28/11/2014 - 16:18

China FTA whets abalone appetite

28/11/2014 - 16:18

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The southern town of Augusta will be home to a new artificial reef as a Western Australian company uses local technology to improve productivity in abalone ranching.

China FTA whets abalone appetite
SEAFOOD SUCCESS: The Augusta-based company is ready to enter commercial production. Photo: Ocean Grown Abalone

The southern town of Augusta will be home to a new artificial reef as a Western Australian company uses local technology to improve productivity in abalone ranching.

Ocean Grown Abalone received approval for commercial production on a 120-hectare site earlier this month and plans to produce up to 100 tonnes annually.

To this end, the company is seeking to raise $5 million for commercialisation through a convertible note issue.

The value of WA’s abalone exports totalled $11 million in 2013-14 for 200 tonnes of product.

About $4 million of that was sold to China, which agreed to cut abalone tariffs in the recently signed free trade agreement with Australia, while $5 million worth is exported to Japan.

Ocean Grown managing director Brad Adams said he hoped the product would be successful domestically and in the Asian ‘dining boom’.

“I think aquaculture’s got a big future, certainly in WA, with our proximity to Asia, we’ve got good regulations, we’ve got good water quality, and we’re starting to get really good government support,” he said.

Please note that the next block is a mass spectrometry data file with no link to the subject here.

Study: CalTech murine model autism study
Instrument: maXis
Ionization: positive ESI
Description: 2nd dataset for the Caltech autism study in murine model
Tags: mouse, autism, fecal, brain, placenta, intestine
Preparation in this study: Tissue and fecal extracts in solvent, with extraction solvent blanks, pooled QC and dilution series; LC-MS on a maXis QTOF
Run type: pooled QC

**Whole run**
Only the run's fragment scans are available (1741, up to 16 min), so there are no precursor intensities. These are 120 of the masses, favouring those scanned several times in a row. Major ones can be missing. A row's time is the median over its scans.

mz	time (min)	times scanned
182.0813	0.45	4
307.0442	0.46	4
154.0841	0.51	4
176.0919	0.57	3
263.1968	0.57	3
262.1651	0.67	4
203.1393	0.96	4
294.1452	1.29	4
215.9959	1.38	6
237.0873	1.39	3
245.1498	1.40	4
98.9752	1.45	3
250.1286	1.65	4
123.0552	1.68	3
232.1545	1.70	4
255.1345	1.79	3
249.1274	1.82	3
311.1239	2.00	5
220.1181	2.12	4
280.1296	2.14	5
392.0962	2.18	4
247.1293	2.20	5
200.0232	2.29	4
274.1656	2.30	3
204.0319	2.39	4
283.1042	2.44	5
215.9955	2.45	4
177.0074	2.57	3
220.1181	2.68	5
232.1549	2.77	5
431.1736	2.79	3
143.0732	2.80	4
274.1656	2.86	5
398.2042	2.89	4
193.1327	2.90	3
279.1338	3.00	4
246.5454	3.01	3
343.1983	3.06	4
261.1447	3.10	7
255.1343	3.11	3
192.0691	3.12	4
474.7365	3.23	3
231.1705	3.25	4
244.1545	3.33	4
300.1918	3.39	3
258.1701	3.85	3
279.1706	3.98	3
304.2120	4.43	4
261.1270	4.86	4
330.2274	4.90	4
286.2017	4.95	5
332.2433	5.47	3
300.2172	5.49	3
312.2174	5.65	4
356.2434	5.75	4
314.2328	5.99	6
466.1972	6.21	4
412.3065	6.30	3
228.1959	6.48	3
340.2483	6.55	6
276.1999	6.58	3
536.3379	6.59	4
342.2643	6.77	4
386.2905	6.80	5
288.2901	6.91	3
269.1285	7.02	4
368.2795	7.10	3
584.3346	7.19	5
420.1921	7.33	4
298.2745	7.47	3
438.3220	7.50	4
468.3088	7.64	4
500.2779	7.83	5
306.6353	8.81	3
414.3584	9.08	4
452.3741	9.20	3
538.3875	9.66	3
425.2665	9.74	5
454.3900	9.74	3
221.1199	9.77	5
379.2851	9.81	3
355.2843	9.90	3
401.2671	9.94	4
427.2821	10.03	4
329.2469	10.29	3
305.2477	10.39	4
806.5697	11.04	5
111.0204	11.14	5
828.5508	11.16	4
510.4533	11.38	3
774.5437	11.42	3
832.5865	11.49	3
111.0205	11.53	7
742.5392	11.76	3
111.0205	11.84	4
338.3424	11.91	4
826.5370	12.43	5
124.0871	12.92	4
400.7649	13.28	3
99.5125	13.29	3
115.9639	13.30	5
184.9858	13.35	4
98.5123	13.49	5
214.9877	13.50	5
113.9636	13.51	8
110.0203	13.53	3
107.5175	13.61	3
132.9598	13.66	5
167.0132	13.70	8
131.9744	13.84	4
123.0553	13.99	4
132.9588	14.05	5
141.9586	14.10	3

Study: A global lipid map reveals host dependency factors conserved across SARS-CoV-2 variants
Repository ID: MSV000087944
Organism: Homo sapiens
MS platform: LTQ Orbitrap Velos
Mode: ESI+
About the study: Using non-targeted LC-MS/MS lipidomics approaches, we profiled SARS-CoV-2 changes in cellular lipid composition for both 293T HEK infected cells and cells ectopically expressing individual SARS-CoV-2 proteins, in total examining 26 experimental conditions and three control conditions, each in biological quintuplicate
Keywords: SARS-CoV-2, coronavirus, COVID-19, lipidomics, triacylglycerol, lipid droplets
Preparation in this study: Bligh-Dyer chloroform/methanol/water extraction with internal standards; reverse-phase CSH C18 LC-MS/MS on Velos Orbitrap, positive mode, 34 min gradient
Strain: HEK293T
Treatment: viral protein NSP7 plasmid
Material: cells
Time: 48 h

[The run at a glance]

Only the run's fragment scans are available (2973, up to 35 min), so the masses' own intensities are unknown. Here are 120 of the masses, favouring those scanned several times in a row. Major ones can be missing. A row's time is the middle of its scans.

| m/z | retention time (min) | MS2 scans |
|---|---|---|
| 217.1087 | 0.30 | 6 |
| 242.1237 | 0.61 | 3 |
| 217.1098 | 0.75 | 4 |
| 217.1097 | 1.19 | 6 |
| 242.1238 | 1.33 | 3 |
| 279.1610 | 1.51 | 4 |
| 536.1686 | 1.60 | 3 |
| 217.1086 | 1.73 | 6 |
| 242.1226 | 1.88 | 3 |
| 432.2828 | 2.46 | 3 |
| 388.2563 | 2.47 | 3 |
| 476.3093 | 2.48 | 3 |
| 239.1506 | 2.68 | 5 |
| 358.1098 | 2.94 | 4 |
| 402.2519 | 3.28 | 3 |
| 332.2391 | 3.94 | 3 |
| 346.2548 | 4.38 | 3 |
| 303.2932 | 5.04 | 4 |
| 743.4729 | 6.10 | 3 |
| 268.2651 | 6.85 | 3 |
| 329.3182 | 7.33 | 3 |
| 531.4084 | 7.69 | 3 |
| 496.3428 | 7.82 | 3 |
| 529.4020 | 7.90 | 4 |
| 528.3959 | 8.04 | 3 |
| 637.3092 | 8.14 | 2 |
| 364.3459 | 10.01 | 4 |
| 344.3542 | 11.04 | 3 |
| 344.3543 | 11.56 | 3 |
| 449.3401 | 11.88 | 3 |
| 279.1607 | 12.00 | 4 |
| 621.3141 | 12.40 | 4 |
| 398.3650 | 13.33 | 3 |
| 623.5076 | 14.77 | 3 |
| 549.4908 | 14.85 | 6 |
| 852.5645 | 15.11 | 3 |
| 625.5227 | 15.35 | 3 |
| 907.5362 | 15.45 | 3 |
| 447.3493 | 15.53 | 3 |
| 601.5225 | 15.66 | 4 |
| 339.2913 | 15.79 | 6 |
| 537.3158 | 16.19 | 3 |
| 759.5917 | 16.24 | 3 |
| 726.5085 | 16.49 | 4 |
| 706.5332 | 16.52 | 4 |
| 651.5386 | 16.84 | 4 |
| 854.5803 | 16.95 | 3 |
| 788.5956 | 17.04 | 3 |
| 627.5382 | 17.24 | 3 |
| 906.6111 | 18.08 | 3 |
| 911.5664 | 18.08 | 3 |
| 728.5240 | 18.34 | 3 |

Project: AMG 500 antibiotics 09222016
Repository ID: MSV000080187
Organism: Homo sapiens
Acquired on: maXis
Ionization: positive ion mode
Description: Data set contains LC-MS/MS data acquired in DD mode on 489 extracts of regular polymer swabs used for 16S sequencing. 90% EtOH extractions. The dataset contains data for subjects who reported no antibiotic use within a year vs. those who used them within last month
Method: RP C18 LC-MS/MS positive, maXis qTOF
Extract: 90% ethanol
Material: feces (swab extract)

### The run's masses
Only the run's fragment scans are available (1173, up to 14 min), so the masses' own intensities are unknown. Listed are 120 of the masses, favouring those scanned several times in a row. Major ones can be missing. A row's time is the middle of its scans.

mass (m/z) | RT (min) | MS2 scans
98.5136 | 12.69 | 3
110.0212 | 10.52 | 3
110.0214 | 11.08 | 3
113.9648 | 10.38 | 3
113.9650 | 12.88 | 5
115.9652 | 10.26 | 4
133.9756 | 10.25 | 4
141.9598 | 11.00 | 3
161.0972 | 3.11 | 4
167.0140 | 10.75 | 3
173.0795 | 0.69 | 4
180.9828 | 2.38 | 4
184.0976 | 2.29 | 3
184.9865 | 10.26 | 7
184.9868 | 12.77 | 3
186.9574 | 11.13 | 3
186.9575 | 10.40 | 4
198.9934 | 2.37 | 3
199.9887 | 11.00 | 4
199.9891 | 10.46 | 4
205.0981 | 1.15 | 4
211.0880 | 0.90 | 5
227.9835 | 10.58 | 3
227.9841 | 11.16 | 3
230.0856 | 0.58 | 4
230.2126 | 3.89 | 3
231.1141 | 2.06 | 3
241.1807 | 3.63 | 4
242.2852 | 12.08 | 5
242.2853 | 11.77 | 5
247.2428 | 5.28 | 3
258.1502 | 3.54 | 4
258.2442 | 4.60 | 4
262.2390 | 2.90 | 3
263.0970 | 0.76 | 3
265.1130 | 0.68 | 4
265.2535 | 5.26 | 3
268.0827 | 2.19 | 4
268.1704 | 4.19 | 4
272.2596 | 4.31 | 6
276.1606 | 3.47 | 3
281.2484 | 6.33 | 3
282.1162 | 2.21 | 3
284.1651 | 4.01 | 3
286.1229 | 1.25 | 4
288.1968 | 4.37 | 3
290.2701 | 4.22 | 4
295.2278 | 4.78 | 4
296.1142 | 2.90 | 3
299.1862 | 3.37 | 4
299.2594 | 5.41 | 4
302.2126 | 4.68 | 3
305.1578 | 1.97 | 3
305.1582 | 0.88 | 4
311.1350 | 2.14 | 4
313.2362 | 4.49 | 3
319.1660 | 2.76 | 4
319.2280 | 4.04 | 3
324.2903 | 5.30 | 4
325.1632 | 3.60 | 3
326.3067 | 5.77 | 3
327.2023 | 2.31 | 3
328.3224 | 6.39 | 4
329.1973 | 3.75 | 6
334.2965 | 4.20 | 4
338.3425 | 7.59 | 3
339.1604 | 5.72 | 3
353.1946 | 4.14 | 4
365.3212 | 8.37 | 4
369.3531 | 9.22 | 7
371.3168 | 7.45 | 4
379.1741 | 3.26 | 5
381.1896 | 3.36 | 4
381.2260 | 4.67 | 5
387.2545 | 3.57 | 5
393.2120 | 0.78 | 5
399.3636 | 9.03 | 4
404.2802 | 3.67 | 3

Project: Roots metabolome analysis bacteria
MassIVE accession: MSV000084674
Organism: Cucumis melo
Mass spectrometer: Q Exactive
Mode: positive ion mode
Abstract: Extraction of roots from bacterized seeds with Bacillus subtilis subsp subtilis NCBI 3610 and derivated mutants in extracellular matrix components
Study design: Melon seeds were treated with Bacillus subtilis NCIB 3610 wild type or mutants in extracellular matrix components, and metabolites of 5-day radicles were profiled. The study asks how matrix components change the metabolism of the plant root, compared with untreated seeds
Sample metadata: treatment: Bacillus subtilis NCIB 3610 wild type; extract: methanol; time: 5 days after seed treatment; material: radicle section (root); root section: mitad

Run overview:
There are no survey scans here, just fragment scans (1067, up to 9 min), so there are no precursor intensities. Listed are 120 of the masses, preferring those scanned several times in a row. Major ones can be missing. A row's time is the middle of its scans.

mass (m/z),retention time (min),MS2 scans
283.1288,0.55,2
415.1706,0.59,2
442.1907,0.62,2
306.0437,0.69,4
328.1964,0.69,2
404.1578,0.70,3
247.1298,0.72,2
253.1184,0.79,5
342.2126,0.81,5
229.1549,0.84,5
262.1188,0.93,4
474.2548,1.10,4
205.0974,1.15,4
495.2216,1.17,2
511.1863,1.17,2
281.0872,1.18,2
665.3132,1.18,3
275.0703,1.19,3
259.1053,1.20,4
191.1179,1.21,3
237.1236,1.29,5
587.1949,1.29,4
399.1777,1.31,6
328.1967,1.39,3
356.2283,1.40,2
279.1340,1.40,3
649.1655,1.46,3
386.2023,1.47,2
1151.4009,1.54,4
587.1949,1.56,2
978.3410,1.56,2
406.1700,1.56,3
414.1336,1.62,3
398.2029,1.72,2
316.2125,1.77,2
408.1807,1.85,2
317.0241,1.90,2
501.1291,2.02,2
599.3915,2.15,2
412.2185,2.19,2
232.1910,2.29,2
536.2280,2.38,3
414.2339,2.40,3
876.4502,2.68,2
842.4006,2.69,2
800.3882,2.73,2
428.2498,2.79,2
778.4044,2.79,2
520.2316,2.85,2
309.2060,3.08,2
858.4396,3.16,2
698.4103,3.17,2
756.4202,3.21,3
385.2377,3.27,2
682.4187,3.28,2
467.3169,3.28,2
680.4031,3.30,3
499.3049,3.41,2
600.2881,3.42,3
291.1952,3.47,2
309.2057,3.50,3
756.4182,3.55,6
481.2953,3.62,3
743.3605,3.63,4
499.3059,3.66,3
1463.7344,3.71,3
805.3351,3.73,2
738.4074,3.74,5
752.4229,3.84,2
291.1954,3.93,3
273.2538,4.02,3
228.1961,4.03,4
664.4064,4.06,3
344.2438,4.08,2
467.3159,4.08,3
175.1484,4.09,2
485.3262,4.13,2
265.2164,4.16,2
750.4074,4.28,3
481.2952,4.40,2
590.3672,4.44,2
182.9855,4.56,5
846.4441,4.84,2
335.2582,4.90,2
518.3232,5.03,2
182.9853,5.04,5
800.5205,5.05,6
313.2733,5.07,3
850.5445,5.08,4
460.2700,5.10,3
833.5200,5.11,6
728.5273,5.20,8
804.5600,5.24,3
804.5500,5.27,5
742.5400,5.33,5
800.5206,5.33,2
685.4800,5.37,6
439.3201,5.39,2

“We’re looking at developing a brand domestically; it’s a product that is really suited to an entrée style.

“We had our abalone on the menu down at the Leeuwin Estate … for the Gourmet Escape.

“The product was received exceptionally well.”

Mr Adams said the estate had added the mollusc to its summer menu and expected it would be a popular choice with diners as it was a locally grown, organic product.

Augusta was naturally suited to growing abalone, he said.

“The food is there, it’s the right water conditions, the right water temperature, everything is right but it’s missing that key ingredient – rocks,” Mr Adams said.

“We’ve found that by putting rocks down there, and then putting cultured abalone on them, they grow naturally.”

Ocean Grown has developed artificial concrete ‘rocks’ to optimise weed flow and protect the abalone as it grows, and will submerge 5,000 of them near a newly built marina.

Mr Adams said this method of production gave the company a number of advantages compared with land-based abalone farming.

“We don’t have power costs, we don’t have any food costs, and the product is totally organic,” he said.

“(On land) there are huge power costs, a huge capital cost to get going, quite large labour costs, they’ve got a feed component to their cost.”

Mr Adams said additional benefits were that the harvest could be timed to meet demand, and that abalone could be grown to a greater length, yet still below what would was required by regulation for the wild catch.

Ocean Grown is seeking about $5 million for commercialisation, with Rapattoni & Associates acting as the manager.

Investors in aquaculture will be encouraged with ASX-listed Tassal Group and Clean Seas Tuna both performing well, Mr Adams said.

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